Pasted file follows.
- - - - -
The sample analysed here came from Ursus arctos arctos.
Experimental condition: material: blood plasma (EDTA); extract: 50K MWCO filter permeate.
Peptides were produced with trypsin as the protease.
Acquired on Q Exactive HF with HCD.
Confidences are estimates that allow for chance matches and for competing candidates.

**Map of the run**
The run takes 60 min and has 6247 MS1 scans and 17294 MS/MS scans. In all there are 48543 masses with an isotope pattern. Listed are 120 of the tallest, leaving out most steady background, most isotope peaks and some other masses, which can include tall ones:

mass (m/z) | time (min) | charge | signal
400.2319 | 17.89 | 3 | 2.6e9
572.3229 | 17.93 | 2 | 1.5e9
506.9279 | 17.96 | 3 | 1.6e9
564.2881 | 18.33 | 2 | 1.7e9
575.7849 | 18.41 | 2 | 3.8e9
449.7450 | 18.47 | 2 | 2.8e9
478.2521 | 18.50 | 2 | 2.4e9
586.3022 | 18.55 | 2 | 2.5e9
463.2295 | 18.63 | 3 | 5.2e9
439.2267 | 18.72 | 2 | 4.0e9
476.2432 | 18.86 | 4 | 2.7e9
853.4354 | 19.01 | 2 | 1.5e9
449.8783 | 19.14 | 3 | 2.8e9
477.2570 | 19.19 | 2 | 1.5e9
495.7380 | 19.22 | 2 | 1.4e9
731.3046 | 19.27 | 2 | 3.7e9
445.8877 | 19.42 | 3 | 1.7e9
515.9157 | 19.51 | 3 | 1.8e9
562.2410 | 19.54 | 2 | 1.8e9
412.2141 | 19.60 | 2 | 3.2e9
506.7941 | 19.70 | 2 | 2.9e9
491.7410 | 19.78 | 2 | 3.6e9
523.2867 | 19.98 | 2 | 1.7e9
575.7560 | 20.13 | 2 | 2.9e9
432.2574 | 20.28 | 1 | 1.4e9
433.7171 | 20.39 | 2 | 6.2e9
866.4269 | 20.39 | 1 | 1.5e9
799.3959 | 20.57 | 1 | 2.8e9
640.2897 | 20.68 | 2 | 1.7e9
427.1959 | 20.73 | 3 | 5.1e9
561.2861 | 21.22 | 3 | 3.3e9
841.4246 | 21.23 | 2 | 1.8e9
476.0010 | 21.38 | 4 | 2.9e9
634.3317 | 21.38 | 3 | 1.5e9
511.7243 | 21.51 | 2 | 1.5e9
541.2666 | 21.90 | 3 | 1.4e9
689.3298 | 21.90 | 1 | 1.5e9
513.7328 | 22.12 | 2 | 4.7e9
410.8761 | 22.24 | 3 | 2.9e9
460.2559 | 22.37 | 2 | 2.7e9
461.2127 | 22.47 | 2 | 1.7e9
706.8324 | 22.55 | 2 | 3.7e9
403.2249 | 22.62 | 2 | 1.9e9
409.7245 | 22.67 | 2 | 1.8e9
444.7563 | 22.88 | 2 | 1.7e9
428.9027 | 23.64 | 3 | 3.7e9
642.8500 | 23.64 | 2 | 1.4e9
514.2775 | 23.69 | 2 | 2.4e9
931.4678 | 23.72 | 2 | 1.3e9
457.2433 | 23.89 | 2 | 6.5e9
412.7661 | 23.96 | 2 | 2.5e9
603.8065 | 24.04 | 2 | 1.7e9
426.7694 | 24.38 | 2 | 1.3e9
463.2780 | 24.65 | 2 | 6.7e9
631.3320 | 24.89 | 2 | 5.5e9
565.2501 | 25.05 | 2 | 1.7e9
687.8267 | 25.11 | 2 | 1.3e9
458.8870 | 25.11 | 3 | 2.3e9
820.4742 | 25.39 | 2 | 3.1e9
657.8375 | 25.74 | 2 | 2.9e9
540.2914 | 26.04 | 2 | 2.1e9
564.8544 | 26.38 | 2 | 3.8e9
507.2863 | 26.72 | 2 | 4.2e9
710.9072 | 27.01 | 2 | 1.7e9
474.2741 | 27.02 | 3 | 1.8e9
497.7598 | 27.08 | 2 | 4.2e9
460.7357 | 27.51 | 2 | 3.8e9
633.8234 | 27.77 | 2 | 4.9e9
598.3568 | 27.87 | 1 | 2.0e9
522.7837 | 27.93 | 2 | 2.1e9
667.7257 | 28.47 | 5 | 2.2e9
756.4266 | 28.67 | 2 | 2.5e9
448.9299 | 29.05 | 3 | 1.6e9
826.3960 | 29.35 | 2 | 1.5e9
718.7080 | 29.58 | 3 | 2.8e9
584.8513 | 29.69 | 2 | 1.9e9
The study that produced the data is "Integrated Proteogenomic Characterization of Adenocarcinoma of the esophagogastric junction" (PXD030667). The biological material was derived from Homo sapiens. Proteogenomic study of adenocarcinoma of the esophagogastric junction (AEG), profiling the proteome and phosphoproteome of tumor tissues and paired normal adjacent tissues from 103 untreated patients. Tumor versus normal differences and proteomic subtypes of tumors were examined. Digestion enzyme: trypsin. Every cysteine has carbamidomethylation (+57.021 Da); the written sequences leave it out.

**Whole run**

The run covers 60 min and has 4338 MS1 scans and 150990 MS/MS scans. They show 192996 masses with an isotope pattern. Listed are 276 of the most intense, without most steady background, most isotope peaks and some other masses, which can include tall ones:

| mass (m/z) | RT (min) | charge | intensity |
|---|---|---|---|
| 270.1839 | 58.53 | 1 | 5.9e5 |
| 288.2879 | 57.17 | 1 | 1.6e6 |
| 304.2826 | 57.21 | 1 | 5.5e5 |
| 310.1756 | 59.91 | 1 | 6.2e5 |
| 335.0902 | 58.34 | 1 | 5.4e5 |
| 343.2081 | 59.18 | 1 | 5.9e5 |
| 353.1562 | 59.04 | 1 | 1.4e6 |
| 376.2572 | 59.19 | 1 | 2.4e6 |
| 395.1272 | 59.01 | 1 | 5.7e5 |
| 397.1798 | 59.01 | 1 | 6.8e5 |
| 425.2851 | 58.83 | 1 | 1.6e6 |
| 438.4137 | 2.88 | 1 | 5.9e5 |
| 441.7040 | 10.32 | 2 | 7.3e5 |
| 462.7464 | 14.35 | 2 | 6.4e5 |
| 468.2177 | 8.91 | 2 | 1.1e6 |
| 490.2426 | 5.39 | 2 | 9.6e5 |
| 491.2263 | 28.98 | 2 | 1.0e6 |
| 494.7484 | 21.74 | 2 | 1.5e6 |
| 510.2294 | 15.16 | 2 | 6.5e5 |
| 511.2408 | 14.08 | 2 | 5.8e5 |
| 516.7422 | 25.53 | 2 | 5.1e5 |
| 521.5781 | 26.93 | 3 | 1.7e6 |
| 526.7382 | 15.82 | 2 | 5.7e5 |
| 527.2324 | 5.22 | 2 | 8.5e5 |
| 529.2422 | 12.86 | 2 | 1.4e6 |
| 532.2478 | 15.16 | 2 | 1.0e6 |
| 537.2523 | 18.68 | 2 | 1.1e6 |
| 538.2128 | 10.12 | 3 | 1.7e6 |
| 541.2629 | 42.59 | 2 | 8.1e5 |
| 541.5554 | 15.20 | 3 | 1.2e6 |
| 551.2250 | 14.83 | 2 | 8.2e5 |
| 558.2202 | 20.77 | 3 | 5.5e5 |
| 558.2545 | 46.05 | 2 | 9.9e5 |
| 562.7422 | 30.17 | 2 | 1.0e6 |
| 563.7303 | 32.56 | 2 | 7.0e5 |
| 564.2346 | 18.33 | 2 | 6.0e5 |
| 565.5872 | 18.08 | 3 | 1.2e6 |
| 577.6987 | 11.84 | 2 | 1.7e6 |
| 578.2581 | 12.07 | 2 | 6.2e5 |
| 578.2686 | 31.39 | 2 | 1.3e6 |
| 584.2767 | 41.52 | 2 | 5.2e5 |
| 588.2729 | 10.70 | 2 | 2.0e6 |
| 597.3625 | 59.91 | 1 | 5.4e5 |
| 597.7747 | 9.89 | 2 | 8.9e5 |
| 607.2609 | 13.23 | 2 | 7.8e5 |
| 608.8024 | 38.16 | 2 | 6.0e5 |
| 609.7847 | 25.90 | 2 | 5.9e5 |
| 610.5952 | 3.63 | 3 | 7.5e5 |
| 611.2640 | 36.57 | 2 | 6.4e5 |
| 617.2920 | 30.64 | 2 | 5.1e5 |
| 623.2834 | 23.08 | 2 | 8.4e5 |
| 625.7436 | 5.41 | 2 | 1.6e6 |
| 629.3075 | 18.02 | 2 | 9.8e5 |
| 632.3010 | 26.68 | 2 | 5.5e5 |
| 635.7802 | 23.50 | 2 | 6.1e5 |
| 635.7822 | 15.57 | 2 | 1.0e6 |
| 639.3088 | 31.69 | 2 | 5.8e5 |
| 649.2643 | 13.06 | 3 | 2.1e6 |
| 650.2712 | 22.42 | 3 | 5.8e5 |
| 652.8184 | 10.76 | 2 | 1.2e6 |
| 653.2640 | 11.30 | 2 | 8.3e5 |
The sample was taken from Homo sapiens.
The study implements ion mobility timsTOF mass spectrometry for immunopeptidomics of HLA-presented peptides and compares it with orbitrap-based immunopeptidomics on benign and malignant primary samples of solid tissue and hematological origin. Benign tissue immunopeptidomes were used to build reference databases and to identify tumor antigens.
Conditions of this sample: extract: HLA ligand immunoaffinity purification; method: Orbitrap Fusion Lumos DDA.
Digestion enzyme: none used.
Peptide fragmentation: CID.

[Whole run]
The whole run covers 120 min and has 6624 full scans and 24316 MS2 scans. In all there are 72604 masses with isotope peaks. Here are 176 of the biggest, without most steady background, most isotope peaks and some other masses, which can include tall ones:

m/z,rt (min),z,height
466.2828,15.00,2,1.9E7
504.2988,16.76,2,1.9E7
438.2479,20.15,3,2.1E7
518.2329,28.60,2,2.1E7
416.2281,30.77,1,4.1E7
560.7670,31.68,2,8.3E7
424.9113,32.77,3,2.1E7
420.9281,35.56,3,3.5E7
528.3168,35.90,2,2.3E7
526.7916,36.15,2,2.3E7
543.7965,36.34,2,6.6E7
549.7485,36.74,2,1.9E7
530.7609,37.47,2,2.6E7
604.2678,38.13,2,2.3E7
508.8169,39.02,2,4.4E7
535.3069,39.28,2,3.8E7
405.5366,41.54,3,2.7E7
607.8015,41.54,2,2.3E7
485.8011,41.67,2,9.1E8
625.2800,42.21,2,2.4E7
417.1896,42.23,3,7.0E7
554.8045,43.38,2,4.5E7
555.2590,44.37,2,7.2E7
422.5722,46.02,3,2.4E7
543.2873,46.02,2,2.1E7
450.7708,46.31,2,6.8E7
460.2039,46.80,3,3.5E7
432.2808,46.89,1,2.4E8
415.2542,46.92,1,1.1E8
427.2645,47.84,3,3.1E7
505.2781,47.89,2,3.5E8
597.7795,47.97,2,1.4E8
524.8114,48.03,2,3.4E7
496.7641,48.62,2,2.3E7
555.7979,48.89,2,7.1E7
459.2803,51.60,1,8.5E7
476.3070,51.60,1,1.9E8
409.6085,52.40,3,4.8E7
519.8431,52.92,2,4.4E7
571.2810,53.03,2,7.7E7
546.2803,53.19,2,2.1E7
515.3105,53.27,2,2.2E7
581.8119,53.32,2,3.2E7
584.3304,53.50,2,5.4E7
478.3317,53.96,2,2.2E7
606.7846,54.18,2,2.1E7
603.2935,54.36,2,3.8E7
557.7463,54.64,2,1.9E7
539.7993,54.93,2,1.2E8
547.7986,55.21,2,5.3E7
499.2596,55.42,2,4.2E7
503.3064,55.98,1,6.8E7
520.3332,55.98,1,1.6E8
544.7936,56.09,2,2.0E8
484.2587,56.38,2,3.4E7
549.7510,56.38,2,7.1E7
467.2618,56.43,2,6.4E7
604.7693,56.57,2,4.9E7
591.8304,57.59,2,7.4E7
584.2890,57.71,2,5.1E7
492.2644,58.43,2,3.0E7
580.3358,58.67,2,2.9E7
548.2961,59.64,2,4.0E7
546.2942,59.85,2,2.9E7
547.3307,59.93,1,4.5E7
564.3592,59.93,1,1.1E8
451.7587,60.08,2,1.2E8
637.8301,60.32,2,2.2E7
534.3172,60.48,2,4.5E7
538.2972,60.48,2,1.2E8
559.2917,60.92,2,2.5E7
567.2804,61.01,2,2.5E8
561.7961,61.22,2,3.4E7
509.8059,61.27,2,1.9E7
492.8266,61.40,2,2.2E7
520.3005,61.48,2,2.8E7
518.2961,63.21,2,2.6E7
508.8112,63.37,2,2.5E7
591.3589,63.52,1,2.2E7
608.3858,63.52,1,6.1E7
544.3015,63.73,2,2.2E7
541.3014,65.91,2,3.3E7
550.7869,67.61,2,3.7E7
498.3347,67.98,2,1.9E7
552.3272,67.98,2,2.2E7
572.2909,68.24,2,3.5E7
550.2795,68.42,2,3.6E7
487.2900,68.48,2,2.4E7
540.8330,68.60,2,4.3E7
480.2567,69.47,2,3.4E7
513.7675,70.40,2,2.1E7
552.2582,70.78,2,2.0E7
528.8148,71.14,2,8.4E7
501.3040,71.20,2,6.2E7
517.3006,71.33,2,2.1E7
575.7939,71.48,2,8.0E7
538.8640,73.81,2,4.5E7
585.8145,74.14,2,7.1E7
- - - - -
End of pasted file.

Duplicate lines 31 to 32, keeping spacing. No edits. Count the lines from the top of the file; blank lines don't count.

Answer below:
523.2867 | 19.98 | 2 | 1.7e9
575.7560 | 20.13 | 2 | 2.9e9